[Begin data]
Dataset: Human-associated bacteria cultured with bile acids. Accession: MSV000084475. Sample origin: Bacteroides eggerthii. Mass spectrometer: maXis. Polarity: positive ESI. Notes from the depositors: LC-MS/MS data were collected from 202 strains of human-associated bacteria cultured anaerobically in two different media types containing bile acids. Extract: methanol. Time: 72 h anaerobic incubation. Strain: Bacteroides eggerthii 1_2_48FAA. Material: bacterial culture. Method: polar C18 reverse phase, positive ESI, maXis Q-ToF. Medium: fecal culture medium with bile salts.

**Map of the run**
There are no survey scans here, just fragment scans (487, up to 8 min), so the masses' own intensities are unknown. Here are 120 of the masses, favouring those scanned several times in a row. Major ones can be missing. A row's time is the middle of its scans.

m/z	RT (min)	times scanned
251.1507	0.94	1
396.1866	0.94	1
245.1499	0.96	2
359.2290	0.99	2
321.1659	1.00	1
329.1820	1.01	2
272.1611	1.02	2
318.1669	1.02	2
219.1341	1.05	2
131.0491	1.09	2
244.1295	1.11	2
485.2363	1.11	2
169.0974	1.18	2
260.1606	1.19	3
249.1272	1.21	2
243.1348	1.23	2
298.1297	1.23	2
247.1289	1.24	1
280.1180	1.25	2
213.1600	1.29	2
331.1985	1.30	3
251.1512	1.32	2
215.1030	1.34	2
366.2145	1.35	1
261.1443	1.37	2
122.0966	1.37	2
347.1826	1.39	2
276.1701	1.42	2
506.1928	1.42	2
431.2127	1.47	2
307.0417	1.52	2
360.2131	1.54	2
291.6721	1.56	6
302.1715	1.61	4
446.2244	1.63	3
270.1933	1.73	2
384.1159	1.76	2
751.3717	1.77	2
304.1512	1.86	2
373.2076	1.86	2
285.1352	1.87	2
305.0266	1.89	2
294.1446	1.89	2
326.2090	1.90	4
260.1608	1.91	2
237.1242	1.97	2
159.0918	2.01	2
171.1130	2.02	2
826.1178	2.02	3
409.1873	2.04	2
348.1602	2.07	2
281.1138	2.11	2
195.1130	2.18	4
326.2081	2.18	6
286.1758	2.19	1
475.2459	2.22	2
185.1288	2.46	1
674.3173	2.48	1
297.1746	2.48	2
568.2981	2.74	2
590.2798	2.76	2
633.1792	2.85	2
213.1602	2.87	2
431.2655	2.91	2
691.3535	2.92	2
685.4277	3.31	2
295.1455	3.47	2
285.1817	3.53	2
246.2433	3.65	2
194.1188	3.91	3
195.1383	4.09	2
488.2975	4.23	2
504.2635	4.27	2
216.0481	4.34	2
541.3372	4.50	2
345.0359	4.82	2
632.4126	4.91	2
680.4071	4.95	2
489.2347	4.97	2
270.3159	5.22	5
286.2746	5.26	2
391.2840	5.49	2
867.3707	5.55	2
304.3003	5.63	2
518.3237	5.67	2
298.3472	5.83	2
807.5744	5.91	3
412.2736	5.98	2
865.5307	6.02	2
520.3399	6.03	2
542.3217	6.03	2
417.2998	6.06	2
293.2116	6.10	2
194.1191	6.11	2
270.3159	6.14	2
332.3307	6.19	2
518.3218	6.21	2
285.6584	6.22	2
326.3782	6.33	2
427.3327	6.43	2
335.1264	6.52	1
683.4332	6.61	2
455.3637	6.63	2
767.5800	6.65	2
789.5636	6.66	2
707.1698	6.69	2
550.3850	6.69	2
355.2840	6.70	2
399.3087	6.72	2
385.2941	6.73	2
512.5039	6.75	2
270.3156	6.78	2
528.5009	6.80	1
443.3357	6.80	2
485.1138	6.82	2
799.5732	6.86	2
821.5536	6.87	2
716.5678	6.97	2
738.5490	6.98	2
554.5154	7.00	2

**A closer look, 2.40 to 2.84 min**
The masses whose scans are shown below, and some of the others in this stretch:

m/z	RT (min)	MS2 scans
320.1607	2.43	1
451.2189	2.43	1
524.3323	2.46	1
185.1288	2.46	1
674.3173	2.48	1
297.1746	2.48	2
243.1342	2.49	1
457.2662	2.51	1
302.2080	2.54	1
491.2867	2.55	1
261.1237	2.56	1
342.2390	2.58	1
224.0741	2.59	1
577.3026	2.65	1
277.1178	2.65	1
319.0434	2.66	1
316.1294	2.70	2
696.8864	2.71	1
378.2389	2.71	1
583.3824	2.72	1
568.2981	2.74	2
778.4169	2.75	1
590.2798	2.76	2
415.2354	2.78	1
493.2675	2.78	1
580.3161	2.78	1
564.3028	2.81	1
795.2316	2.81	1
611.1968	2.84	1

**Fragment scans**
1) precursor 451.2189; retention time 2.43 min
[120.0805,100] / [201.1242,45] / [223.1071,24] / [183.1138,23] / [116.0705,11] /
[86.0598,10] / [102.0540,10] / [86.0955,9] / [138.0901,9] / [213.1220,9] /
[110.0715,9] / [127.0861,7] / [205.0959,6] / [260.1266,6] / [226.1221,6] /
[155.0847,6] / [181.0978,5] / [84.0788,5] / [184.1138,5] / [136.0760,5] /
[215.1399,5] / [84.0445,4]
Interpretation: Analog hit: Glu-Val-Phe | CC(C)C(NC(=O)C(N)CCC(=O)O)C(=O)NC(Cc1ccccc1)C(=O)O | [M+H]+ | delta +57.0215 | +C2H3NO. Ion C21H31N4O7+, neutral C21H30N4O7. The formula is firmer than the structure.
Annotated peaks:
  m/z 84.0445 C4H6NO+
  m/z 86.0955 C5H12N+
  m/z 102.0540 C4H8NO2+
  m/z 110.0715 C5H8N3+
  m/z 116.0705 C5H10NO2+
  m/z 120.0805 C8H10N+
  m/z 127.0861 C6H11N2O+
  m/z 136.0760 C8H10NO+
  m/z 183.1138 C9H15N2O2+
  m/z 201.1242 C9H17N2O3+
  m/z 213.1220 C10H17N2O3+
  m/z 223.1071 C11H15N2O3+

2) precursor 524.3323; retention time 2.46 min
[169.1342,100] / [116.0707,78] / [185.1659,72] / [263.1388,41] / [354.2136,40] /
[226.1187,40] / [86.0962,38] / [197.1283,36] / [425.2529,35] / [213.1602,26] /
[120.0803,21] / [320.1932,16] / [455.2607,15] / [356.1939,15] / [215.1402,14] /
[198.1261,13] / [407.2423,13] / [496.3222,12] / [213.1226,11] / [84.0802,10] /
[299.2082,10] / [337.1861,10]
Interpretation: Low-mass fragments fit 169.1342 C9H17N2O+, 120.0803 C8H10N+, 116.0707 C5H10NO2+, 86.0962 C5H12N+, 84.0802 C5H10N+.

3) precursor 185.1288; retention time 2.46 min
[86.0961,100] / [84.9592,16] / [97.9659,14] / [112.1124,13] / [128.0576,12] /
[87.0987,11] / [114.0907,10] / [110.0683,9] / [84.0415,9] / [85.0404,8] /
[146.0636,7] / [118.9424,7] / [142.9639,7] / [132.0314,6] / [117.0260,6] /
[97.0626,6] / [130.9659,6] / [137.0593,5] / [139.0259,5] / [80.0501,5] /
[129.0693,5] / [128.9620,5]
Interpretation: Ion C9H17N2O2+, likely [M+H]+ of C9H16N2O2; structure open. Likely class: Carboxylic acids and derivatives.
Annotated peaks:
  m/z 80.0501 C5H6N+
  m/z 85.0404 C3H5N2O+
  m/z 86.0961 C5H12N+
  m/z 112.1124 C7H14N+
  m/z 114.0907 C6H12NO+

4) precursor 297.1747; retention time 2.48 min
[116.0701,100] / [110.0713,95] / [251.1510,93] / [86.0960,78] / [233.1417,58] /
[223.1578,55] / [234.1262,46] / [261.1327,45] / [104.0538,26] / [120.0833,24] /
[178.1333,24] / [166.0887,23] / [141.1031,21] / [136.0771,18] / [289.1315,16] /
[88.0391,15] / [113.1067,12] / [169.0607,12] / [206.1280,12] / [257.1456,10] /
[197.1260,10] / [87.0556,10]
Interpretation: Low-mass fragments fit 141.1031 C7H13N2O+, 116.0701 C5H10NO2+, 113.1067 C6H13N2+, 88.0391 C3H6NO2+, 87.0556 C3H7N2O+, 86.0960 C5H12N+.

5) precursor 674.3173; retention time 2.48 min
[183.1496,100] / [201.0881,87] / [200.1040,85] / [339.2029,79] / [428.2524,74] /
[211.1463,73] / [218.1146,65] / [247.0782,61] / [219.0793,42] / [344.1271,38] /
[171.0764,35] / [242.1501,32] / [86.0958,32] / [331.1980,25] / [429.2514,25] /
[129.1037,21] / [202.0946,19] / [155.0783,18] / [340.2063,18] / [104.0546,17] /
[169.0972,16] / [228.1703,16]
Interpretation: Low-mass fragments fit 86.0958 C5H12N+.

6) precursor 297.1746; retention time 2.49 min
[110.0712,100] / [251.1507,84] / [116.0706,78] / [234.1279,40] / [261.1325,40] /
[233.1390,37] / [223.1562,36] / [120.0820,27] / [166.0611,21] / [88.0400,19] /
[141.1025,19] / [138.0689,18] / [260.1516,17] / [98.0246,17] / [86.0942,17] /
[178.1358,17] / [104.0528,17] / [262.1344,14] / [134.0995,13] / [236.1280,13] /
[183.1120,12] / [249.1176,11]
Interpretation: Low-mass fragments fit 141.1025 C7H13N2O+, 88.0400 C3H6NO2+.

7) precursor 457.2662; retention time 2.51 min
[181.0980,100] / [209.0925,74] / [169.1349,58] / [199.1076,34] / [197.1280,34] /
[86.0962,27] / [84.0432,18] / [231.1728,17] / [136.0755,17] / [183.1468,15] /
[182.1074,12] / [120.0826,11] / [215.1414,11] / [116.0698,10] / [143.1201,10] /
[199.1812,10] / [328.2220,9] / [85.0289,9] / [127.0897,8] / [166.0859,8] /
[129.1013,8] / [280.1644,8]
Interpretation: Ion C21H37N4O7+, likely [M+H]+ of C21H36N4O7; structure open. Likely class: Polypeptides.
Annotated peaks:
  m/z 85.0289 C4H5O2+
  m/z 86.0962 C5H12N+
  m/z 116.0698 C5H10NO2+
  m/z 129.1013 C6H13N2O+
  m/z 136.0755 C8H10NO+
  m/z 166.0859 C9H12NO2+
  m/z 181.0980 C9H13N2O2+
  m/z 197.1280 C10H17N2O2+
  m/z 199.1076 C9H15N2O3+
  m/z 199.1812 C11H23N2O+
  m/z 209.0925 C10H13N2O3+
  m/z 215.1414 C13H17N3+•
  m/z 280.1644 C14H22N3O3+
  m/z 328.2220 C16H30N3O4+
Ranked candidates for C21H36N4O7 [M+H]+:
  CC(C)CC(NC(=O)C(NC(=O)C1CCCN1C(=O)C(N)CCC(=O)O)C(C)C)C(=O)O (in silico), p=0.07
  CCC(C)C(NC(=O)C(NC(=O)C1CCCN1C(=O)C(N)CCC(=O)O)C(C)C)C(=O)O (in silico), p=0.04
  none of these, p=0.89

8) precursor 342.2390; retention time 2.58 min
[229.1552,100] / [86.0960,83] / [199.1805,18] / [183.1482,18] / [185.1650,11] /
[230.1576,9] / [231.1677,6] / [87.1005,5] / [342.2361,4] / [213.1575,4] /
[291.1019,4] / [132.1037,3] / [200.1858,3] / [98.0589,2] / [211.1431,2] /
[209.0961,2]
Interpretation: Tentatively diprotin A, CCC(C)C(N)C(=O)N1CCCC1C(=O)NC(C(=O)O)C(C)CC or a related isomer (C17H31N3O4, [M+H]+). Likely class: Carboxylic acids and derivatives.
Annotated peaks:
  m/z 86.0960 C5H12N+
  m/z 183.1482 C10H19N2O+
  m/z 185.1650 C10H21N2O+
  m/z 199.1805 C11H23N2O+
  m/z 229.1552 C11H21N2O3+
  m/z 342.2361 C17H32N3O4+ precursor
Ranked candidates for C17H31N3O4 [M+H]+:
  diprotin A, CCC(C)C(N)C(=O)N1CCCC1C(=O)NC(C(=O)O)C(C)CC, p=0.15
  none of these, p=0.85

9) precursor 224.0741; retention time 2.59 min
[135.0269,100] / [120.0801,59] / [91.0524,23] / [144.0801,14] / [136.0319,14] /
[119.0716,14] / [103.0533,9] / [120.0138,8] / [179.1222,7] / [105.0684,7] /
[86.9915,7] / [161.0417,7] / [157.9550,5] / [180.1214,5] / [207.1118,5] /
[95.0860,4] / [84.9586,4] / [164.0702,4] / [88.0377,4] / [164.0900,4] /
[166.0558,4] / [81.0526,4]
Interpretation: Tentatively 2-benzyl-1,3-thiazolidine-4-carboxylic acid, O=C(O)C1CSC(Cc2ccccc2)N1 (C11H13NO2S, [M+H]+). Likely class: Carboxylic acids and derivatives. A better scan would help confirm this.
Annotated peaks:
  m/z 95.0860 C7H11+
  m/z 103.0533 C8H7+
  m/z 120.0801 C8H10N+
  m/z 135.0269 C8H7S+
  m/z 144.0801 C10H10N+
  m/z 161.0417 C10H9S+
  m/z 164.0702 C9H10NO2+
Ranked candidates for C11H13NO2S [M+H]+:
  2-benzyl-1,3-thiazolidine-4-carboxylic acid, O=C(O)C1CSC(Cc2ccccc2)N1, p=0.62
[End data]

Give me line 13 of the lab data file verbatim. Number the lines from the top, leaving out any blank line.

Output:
219.1341	1.05	2